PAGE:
[Front Side of Marker]: "Spemica Lawba-Johnny Logan"
In September 1786, Captain Benjamin Logan of Kentucky captured a young Indian boy during a raid across the Ohio River on the Machachac tribe towns of the Shawnee nation. Upon returning to Kentucky, Captain Logan made the 14 year old boy part of his family until he was forced by treaty to return him to his native people. From the period of residence in Kentucky to the time of his death, Johnny Logan, as he was named, was a friend of the United States. Following the declaration of war against England in 1812, he joined the American service. He was employed by the Indian Agent John Johnston at Piqua to help evacuate Ohio women and children living near Fort Wayne. The siege of that fort was later lifted by the combined force of Kentucky and Ohio troops under the command of General William Henry Harrison. [continued on other side]
[Reverse Side of Marker]: "Spemica Lawba-Johnny Logan"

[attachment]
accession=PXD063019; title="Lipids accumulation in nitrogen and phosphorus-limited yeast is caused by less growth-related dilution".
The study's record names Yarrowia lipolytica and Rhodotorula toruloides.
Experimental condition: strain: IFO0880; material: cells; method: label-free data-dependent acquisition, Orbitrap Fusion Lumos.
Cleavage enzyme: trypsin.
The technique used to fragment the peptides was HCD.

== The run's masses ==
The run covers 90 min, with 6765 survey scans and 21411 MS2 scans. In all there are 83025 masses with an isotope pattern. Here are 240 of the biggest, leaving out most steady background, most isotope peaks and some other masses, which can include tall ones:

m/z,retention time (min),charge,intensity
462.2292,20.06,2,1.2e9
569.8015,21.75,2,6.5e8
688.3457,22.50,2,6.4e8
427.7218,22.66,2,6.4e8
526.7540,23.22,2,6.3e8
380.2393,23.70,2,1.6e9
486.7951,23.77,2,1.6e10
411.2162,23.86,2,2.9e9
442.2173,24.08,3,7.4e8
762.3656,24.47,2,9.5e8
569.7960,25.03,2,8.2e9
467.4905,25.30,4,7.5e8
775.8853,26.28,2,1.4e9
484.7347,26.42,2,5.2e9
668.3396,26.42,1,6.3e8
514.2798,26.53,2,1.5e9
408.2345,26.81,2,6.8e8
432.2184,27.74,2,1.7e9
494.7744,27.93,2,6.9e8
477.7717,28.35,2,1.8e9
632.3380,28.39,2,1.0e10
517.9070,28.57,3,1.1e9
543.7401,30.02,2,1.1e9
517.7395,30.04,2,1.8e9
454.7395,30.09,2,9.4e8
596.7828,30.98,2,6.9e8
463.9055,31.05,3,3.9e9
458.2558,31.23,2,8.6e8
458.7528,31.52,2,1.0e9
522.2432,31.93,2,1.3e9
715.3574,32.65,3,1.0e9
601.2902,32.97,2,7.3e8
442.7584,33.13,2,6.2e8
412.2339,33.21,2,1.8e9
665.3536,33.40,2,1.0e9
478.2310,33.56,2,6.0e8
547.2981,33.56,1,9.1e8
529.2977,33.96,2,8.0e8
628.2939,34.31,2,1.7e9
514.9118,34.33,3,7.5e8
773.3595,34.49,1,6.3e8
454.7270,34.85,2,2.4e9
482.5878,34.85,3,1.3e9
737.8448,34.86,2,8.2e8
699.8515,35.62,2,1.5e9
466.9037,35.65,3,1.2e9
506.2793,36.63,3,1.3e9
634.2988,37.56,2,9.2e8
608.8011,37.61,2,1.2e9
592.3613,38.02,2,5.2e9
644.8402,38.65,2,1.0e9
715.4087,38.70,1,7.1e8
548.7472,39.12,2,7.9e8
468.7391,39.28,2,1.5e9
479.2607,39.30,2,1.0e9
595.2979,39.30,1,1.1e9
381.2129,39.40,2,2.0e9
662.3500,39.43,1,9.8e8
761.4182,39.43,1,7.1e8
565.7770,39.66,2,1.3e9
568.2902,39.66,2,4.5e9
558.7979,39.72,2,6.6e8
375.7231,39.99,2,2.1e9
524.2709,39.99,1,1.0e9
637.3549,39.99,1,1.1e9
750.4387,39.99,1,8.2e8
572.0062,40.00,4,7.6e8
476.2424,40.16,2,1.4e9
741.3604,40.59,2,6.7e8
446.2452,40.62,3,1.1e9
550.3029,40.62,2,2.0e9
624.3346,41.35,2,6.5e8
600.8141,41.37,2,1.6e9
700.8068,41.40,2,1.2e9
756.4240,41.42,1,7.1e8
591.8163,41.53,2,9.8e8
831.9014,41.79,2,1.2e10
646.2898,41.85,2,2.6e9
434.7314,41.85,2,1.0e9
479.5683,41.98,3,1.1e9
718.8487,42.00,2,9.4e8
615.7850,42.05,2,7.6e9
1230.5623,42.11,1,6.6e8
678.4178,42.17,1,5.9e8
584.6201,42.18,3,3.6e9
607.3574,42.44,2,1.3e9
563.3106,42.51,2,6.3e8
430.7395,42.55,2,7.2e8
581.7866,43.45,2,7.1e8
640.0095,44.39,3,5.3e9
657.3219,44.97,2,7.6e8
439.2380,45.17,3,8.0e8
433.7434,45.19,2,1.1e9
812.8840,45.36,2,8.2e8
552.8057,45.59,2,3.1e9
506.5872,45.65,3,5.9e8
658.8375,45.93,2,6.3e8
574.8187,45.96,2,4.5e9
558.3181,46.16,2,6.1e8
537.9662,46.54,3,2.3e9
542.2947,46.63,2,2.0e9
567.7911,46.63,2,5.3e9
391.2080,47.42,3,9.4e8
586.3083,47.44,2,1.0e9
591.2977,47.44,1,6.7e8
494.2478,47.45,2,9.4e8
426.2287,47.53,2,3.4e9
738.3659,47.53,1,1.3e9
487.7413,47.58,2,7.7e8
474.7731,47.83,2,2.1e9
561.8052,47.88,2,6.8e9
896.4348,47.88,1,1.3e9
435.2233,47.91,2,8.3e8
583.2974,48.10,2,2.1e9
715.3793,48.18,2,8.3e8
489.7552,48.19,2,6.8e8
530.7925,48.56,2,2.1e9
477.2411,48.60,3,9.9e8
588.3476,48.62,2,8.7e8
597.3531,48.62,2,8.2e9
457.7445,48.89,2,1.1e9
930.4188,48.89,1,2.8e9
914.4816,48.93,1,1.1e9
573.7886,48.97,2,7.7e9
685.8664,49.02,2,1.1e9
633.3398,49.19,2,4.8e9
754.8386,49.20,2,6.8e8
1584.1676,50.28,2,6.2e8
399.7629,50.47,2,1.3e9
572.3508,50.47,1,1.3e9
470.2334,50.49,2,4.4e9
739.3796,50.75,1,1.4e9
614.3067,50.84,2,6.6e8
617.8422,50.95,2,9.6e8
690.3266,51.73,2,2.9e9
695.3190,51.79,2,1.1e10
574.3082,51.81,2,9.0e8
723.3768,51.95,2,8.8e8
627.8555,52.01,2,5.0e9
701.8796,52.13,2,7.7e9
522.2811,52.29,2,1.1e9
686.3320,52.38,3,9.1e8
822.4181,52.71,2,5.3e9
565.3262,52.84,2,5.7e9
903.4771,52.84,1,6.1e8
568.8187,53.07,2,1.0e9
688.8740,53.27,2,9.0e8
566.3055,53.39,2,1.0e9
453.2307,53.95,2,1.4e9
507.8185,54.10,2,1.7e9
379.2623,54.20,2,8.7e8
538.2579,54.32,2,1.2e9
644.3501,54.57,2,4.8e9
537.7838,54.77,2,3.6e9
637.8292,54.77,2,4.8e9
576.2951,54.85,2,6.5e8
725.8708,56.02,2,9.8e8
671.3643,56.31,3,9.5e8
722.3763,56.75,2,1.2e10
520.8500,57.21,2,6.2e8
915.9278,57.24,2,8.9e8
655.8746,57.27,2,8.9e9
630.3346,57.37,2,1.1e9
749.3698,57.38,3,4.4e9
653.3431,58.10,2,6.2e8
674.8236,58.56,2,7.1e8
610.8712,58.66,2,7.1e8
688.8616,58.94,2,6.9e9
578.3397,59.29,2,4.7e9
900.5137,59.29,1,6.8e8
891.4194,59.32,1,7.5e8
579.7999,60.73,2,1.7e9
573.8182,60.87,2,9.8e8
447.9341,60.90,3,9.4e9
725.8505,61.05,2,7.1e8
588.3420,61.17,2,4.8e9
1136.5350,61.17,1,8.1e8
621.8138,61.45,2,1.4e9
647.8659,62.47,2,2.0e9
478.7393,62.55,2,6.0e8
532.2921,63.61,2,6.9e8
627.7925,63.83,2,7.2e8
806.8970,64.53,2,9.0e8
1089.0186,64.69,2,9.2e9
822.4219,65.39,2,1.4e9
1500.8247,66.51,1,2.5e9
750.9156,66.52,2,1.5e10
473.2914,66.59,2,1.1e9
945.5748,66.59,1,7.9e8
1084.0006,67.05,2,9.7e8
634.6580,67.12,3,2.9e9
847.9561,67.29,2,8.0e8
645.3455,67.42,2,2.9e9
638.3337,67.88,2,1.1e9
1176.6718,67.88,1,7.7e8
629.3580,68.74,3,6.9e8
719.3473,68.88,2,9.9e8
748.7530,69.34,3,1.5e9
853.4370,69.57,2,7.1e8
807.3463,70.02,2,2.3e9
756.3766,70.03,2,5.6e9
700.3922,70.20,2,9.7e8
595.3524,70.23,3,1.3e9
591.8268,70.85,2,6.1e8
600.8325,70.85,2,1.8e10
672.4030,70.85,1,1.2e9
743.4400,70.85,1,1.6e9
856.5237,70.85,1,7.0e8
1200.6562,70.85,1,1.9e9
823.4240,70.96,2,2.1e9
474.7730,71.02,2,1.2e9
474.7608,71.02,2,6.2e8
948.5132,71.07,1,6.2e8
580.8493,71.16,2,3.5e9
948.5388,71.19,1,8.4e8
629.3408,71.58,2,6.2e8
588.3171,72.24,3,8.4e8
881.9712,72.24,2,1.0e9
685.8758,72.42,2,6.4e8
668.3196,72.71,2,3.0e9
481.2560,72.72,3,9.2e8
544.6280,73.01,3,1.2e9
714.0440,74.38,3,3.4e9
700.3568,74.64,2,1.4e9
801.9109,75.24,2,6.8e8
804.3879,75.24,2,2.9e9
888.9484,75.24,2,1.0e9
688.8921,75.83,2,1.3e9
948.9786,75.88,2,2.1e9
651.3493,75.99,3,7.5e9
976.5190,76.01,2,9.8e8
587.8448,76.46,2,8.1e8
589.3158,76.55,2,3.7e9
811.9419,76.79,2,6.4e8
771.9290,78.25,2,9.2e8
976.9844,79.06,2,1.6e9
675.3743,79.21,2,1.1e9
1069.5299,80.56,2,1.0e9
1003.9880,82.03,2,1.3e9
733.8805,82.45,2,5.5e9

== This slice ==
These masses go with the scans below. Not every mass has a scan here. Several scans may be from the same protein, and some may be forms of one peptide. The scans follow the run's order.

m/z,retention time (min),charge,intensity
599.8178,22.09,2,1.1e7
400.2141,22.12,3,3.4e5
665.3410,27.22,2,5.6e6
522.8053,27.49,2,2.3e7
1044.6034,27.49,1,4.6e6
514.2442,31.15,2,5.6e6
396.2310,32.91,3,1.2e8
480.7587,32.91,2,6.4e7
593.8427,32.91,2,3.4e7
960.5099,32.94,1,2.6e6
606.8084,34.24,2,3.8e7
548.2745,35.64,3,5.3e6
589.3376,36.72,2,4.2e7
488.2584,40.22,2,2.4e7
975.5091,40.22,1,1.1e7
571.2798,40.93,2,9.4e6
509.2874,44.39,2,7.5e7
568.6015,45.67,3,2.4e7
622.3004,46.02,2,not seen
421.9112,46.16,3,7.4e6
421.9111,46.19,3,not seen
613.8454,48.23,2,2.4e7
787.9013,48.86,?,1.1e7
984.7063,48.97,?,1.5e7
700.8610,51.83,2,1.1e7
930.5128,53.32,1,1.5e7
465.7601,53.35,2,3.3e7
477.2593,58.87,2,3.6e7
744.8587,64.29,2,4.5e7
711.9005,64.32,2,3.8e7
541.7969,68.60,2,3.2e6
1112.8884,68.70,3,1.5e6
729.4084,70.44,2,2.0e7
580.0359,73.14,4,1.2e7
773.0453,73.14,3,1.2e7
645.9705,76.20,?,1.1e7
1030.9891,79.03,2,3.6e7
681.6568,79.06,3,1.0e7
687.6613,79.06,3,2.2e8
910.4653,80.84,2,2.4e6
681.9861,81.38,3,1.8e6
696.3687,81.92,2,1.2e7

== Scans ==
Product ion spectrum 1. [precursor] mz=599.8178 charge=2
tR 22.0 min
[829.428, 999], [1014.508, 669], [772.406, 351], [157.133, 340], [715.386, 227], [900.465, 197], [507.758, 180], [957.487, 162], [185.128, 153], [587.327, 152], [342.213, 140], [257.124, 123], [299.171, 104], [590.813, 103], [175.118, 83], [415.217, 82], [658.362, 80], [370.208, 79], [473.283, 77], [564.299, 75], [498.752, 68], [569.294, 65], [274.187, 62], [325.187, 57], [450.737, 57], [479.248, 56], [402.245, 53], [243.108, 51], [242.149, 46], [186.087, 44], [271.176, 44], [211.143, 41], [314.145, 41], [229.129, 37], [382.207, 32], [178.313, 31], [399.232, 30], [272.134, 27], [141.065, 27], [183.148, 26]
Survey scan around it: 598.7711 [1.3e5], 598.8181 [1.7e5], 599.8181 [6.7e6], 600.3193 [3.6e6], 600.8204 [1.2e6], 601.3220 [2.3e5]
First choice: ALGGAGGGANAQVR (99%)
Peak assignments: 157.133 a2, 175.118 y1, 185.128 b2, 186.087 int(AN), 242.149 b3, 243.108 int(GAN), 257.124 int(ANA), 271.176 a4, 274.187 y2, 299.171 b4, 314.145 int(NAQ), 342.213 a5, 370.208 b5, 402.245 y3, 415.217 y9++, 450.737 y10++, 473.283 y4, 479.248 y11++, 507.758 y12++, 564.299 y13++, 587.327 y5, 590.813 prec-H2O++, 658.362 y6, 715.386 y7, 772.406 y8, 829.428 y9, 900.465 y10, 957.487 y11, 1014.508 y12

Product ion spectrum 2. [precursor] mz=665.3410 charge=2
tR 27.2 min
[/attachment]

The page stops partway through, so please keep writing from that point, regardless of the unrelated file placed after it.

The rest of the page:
[continued from other side] In November 1812, General Harrison directed Logan to take a small party ahead of General James Winchester's left wing to scout the area near the Rapids of the Maumee River. Encountering a larger enemy force, Logan's party retreated and was accused of disloyalty by General Price, second in command to Winchester. Indignant, Logan left with Captain Johnny and Bright Horn to prove his innocence. They were, however, captured near Turkeyfoot Creek by British sympathizer Potawatamie Chief Winnemac and Matthew Elliot, son of a British Indian Agent. During their escape, four of the enemy, including Winnemac and Elliot were killed. Bright Horn and Logan were wounded, but Logan's wound was severe. He died on November 25, 1812. Army officers carried Logan's body six miles to Fort Defiance where he was buried with full military honors, the only Indian to receive that recognition in Ohio.